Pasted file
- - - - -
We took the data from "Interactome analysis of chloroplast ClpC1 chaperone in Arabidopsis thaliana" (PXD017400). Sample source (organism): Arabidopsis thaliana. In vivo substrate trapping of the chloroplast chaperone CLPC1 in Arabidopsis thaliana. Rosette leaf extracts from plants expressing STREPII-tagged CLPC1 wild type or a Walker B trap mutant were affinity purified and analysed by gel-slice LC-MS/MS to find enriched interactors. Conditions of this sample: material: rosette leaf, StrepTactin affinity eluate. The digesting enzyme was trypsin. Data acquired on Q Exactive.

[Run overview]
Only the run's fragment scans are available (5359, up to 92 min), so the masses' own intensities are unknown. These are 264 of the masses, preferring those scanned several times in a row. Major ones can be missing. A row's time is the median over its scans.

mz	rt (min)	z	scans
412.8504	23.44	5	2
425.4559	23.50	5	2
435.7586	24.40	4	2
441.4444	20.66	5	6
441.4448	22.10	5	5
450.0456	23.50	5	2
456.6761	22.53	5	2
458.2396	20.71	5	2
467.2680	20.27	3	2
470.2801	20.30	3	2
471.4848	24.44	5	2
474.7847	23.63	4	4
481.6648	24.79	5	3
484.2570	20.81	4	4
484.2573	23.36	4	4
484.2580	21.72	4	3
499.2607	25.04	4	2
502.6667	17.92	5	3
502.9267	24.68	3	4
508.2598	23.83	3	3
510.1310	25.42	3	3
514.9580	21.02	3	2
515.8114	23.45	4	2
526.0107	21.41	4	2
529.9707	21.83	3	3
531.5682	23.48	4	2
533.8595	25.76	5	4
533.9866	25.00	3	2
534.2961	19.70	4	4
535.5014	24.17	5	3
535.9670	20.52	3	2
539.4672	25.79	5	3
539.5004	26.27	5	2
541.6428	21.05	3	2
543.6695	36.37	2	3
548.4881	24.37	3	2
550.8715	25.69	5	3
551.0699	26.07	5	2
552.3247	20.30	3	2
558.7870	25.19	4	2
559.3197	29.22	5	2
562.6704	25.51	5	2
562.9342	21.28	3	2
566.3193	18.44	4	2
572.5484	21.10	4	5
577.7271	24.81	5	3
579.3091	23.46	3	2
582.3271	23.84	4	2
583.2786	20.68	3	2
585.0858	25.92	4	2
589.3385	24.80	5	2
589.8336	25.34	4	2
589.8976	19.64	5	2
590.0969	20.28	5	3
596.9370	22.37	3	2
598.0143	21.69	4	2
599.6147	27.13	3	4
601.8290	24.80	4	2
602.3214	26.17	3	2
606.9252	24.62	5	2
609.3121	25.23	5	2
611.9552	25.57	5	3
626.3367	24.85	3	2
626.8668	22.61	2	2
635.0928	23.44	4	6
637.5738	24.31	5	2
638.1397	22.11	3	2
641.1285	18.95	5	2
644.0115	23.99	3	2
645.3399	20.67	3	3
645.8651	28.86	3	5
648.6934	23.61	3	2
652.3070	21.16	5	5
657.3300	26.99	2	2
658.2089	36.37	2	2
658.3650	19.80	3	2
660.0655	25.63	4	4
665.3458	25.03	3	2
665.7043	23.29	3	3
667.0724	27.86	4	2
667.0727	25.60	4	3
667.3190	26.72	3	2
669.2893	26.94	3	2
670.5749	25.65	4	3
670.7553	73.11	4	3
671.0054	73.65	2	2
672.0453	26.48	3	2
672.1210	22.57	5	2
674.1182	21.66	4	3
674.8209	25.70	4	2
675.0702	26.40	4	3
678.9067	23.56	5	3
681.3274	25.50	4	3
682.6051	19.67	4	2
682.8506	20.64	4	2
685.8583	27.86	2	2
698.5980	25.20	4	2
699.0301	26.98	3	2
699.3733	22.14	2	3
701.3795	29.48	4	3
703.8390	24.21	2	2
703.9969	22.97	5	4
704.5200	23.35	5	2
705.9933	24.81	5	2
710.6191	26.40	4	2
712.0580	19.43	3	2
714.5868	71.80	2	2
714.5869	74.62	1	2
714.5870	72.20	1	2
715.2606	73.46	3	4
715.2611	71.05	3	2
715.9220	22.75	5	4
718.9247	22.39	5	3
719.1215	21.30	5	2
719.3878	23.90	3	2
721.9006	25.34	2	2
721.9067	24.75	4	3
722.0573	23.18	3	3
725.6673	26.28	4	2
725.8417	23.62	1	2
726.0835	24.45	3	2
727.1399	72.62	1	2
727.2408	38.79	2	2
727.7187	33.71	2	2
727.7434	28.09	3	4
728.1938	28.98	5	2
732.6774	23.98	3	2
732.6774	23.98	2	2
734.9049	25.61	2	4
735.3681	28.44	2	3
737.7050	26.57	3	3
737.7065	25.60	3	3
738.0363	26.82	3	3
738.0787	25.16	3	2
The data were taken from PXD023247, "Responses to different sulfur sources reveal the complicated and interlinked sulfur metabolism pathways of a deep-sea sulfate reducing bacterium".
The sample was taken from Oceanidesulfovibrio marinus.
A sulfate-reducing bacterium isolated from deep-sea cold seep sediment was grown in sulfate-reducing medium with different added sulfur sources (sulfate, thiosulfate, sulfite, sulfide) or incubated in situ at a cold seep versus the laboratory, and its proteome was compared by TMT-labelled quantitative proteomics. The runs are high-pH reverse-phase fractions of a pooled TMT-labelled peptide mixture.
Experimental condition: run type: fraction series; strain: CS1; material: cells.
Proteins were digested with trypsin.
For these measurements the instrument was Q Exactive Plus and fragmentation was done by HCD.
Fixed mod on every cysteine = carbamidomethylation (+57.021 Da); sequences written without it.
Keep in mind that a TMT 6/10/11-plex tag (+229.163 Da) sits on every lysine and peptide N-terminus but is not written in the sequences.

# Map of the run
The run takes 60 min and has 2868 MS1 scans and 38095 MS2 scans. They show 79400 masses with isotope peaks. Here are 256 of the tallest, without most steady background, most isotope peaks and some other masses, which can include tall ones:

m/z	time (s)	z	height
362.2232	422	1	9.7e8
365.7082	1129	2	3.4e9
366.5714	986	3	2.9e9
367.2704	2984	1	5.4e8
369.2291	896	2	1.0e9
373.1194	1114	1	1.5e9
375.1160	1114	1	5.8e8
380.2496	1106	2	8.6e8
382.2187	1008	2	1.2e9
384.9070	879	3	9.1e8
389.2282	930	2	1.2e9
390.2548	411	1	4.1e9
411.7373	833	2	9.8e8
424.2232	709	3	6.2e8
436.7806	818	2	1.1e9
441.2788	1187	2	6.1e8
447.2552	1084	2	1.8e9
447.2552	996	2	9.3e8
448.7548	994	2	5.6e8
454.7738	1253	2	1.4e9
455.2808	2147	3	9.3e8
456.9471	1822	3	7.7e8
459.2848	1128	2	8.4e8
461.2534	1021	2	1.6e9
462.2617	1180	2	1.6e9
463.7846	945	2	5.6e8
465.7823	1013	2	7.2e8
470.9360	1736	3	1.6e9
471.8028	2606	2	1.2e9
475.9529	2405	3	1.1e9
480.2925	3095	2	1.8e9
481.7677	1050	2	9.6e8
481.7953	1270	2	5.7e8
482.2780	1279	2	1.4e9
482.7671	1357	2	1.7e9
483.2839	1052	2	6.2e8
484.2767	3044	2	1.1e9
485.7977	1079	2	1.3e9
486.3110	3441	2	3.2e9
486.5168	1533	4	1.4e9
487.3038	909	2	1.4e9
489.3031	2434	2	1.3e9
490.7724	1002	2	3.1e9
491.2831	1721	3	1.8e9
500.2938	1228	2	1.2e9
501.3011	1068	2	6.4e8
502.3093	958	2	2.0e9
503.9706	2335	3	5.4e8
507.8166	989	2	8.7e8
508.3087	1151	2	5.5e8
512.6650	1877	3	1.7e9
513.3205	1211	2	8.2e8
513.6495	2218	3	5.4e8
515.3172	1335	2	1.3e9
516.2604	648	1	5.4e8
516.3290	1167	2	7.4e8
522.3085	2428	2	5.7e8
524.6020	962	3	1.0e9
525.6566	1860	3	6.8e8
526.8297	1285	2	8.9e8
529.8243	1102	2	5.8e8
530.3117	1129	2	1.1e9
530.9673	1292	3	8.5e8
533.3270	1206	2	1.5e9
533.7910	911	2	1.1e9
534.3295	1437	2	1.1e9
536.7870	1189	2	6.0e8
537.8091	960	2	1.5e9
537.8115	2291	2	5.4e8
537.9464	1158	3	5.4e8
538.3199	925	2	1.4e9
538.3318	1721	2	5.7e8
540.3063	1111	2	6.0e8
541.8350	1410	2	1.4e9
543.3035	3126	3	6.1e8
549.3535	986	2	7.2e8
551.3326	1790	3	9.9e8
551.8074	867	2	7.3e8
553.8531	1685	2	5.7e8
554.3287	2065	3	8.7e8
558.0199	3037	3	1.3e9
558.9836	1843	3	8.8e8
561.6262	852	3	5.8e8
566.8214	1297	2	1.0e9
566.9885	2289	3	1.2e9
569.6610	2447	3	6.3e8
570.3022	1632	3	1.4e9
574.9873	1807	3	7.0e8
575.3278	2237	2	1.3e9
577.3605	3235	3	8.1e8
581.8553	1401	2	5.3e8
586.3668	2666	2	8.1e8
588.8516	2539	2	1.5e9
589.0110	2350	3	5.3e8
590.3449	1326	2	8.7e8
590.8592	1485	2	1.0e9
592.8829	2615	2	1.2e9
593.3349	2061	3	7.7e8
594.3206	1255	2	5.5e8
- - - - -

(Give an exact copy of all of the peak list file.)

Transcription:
We took the data from "Interactome analysis of chloroplast ClpC1 chaperone in Arabidopsis thaliana" (PXD017400). Sample source (organism): Arabidopsis thaliana. In vivo substrate trapping of the chloroplast chaperone CLPC1 in Arabidopsis thaliana. Rosette leaf extracts from plants expressing STREPII-tagged CLPC1 wild type or a Walker B trap mutant were affinity purified and analysed by gel-slice LC-MS/MS to find enriched interactors. Conditions of this sample: material: rosette leaf, StrepTactin affinity eluate. The digesting enzyme was trypsin. Data acquired on Q Exactive.

[Run overview]
Only the run's fragment scans are available (5359, up to 92 min), so the masses' own intensities are unknown. These are 264 of the masses, preferring those scanned several times in a row. Major ones can be missing. A row's time is the median over its scans.

mz	rt (min)	z	scans
412.8504	23.44	5	2
425.4559	23.50	5	2
435.7586	24.40	4	2
441.4444	20.66	5	6
441.4448	22.10	5	5
450.0456	23.50	5	2
456.6761	22.53	5	2
458.2396	20.71	5	2
467.2680	20.27	3	2
470.2801	20.30	3	2
471.4848	24.44	5	2
474.7847	23.63	4	4
481.6648	24.79	5	3
484.2570	20.81	4	4
484.2573	23.36	4	4
484.2580	21.72	4	3
499.2607	25.04	4	2
502.6667	17.92	5	3
502.9267	24.68	3	4
508.2598	23.83	3	3
510.1310	25.42	3	3
514.9580	21.02	3	2
515.8114	23.45	4	2
526.0107	21.41	4	2
529.9707	21.83	3	3
531.5682	23.48	4	2
533.8595	25.76	5	4
533.9866	25.00	3	2
534.2961	19.70	4	4
535.5014	24.17	5	3
535.9670	20.52	3	2
539.4672	25.79	5	3
539.5004	26.27	5	2
541.6428	21.05	3	2
543.6695	36.37	2	3
548.4881	24.37	3	2
550.8715	25.69	5	3
551.0699	26.07	5	2
552.3247	20.30	3	2
558.7870	25.19	4	2
559.3197	29.22	5	2
562.6704	25.51	5	2
562.9342	21.28	3	2
566.3193	18.44	4	2
572.5484	21.10	4	5
577.7271	24.81	5	3
579.3091	23.46	3	2
582.3271	23.84	4	2
583.2786	20.68	3	2
585.0858	25.92	4	2
589.3385	24.80	5	2
589.8336	25.34	4	2
589.8976	19.64	5	2
590.0969	20.28	5	3
596.9370	22.37	3	2
598.0143	21.69	4	2
599.6147	27.13	3	4
601.8290	24.80	4	2
602.3214	26.17	3	2
606.9252	24.62	5	2
609.3121	25.23	5	2
611.9552	25.57	5	3
626.3367	24.85	3	2
626.8668	22.61	2	2
635.0928	23.44	4	6
637.5738	24.31	5	2
638.1397	22.11	3	2
641.1285	18.95	5	2
644.0115	23.99	3	2
645.3399	20.67	3	3
645.8651	28.86	3	5
648.6934	23.61	3	2
652.3070	21.16	5	5
657.3300	26.99	2	2
658.2089	36.37	2	2
658.3650	19.80	3	2
660.0655	25.63	4	4
665.3458	25.03	3	2
665.7043	23.29	3	3
667.0724	27.86	4	2
667.0727	25.60	4	3
667.3190	26.72	3	2
669.2893	26.94	3	2
670.5749	25.65	4	3
670.7553	73.11	4	3
671.0054	73.65	2	2
672.0453	26.48	3	2
672.1210	22.57	5	2
674.1182	21.66	4	3
674.8209	25.70	4	2
675.0702	26.40	4	3
678.9067	23.56	5	3
681.3274	25.50	4	3
682.6051	19.67	4	2
682.8506	20.64	4	2
685.8583	27.86	2	2
698.5980	25.20	4	2
699.0301	26.98	3	2
699.3733	22.14	2	3
701.3795	29.48	4	3
703.8390	24.21	2	2
703.9969	22.97	5	4
704.5200	23.35	5	2
705.9933	24.81	5	2
710.6191	26.40	4	2
712.0580	19.43	3	2
714.5868	71.80	2	2
714.5869	74.62	1	2
714.5870	72.20	1	2
715.2606	73.46	3	4
715.2611	71.05	3	2
715.9220	22.75	5	4
718.9247	22.39	5	3
719.1215	21.30	5	2
719.3878	23.90	3	2
721.9006	25.34	2	2
721.9067	24.75	4	3
722.0573	23.18	3	3
725.6673	26.28	4	2
725.8417	23.62	1	2
726.0835	24.45	3	2
727.1399	72.62	1	2
727.2408	38.79	2	2
727.7187	33.71	2	2
727.7434	28.09	3	4
728.1938	28.98	5	2
732.6774	23.98	3	2
732.6774	23.98	2	2
734.9049	25.61	2	4
735.3681	28.44	2	3
737.7050	26.57	3	3
737.7065	25.60	3	3
738.0363	26.82	3	3
738.0787	25.16	3	2
The data were taken from PXD023247, "Responses to different sulfur sources reveal the complicated and interlinked sulfur metabolism pathways of a deep-sea sulfate reducing bacterium".
The sample was taken from Oceanidesulfovibrio marinus.
A sulfate-reducing bacterium isolated from deep-sea cold seep sediment was grown in sulfate-reducing medium with different added sulfur sources (sulfate, thiosulfate, sulfite, sulfide) or incubated in situ at a cold seep versus the laboratory, and its proteome was compared by TMT-labelled quantitative proteomics. The runs are high-pH reverse-phase fractions of a pooled TMT-labelled peptide mixture.
Experimental condition: run type: fraction series; strain: CS1; material: cells.
Proteins were digested with trypsin.
For these measurements the instrument was Q Exactive Plus and fragmentation was done by HCD.
Fixed mod on every cysteine = carbamidomethylation (+57.021 Da); sequences written without it.
Keep in mind that a TMT 6/10/11-plex tag (+229.163 Da) sits on every lysine and peptide N-terminus but is not written in the sequences.

# Map of the run
The run takes 60 min and has 2868 MS1 scans and 38095 MS2 scans. They show 79400 masses with isotope peaks. Here are 256 of the tallest, without most steady background, most isotope peaks and some other masses, which can include tall ones:

m/z	time (s)	z	height
362.2232	422	1	9.7e8
365.7082	1129	2	3.4e9
366.5714	986	3	2.9e9
367.2704	2984	1	5.4e8
369.2291	896	2	1.0e9
373.1194	1114	1	1.5e9
375.1160	1114	1	5.8e8
380.2496	1106	2	8.6e8
382.2187	1008	2	1.2e9
384.9070	879	3	9.1e8
389.2282	930	2	1.2e9
390.2548	411	1	4.1e9
411.7373	833	2	9.8e8
424.2232	709	3	6.2e8
436.7806	818	2	1.1e9
441.2788	1187	2	6.1e8
447.2552	1084	2	1.8e9
447.2552	996	2	9.3e8
448.7548	994	2	5.6e8
454.7738	1253	2	1.4e9
455.2808	2147	3	9.3e8
456.9471	1822	3	7.7e8
459.2848	1128	2	8.4e8
461.2534	1021	2	1.6e9
462.2617	1180	2	1.6e9
463.7846	945	2	5.6e8
465.7823	1013	2	7.2e8
470.9360	1736	3	1.6e9
471.8028	2606	2	1.2e9
475.9529	2405	3	1.1e9
480.2925	3095	2	1.8e9
481.7677	1050	2	9.6e8
481.7953	1270	2	5.7e8
482.2780	1279	2	1.4e9
482.7671	1357	2	1.7e9
483.2839	1052	2	6.2e8
484.2767	3044	2	1.1e9
485.7977	1079	2	1.3e9
486.3110	3441	2	3.2e9
486.5168	1533	4	1.4e9
487.3038	909	2	1.4e9
489.3031	2434	2	1.3e9
490.7724	1002	2	3.1e9
491.2831	1721	3	1.8e9
500.2938	1228	2	1.2e9
501.3011	1068	2	6.4e8
502.3093	958	2	2.0e9
503.9706	2335	3	5.4e8
507.8166	989	2	8.7e8
508.3087	1151	2	5.5e8
512.6650	1877	3	1.7e9
513.3205	1211	2	8.2e8
513.6495	2218	3	5.4e8
515.3172	1335	2	1.3e9
516.2604	648	1	5.4e8
516.3290	1167	2	7.4e8
522.3085	2428	2	5.7e8
524.6020	962	3	1.0e9
525.6566	1860	3	6.8e8
526.8297	1285	2	8.9e8
529.8243	1102	2	5.8e8
530.3117	1129	2	1.1e9
530.9673	1292	3	8.5e8
533.3270	1206	2	1.5e9
533.7910	911	2	1.1e9
534.3295	1437	2	1.1e9
536.7870	1189	2	6.0e8
537.8091	960	2	1.5e9
537.8115	2291	2	5.4e8
537.9464	1158	3	5.4e8
538.3199	925	2	1.4e9
538.3318	1721	2	5.7e8
540.3063	1111	2	6.0e8
541.8350	1410	2	1.4e9
543.3035	3126	3	6.1e8
549.3535	986	2	7.2e8
551.3326	1790	3	9.9e8
551.8074	867	2	7.3e8
553.8531	1685	2	5.7e8
554.3287	2065	3	8.7e8
558.0199	3037	3	1.3e9
558.9836	1843	3	8.8e8
561.6262	852	3	5.8e8
566.8214	1297	2	1.0e9
566.9885	2289	3	1.2e9
569.6610	2447	3	6.3e8
570.3022	1632	3	1.4e9
574.9873	1807	3	7.0e8
575.3278	2237	2	1.3e9
577.3605	3235	3	8.1e8
581.8553	1401	2	5.3e8
586.3668	2666	2	8.1e8
588.8516	2539	2	1.5e9
589.0110	2350	3	5.3e8
590.3449	1326	2	8.7e8
590.8592	1485	2	1.0e9
592.8829	2615	2	1.2e9
593.3349	2061	3	7.7e8
594.3206	1255	2	5.5e8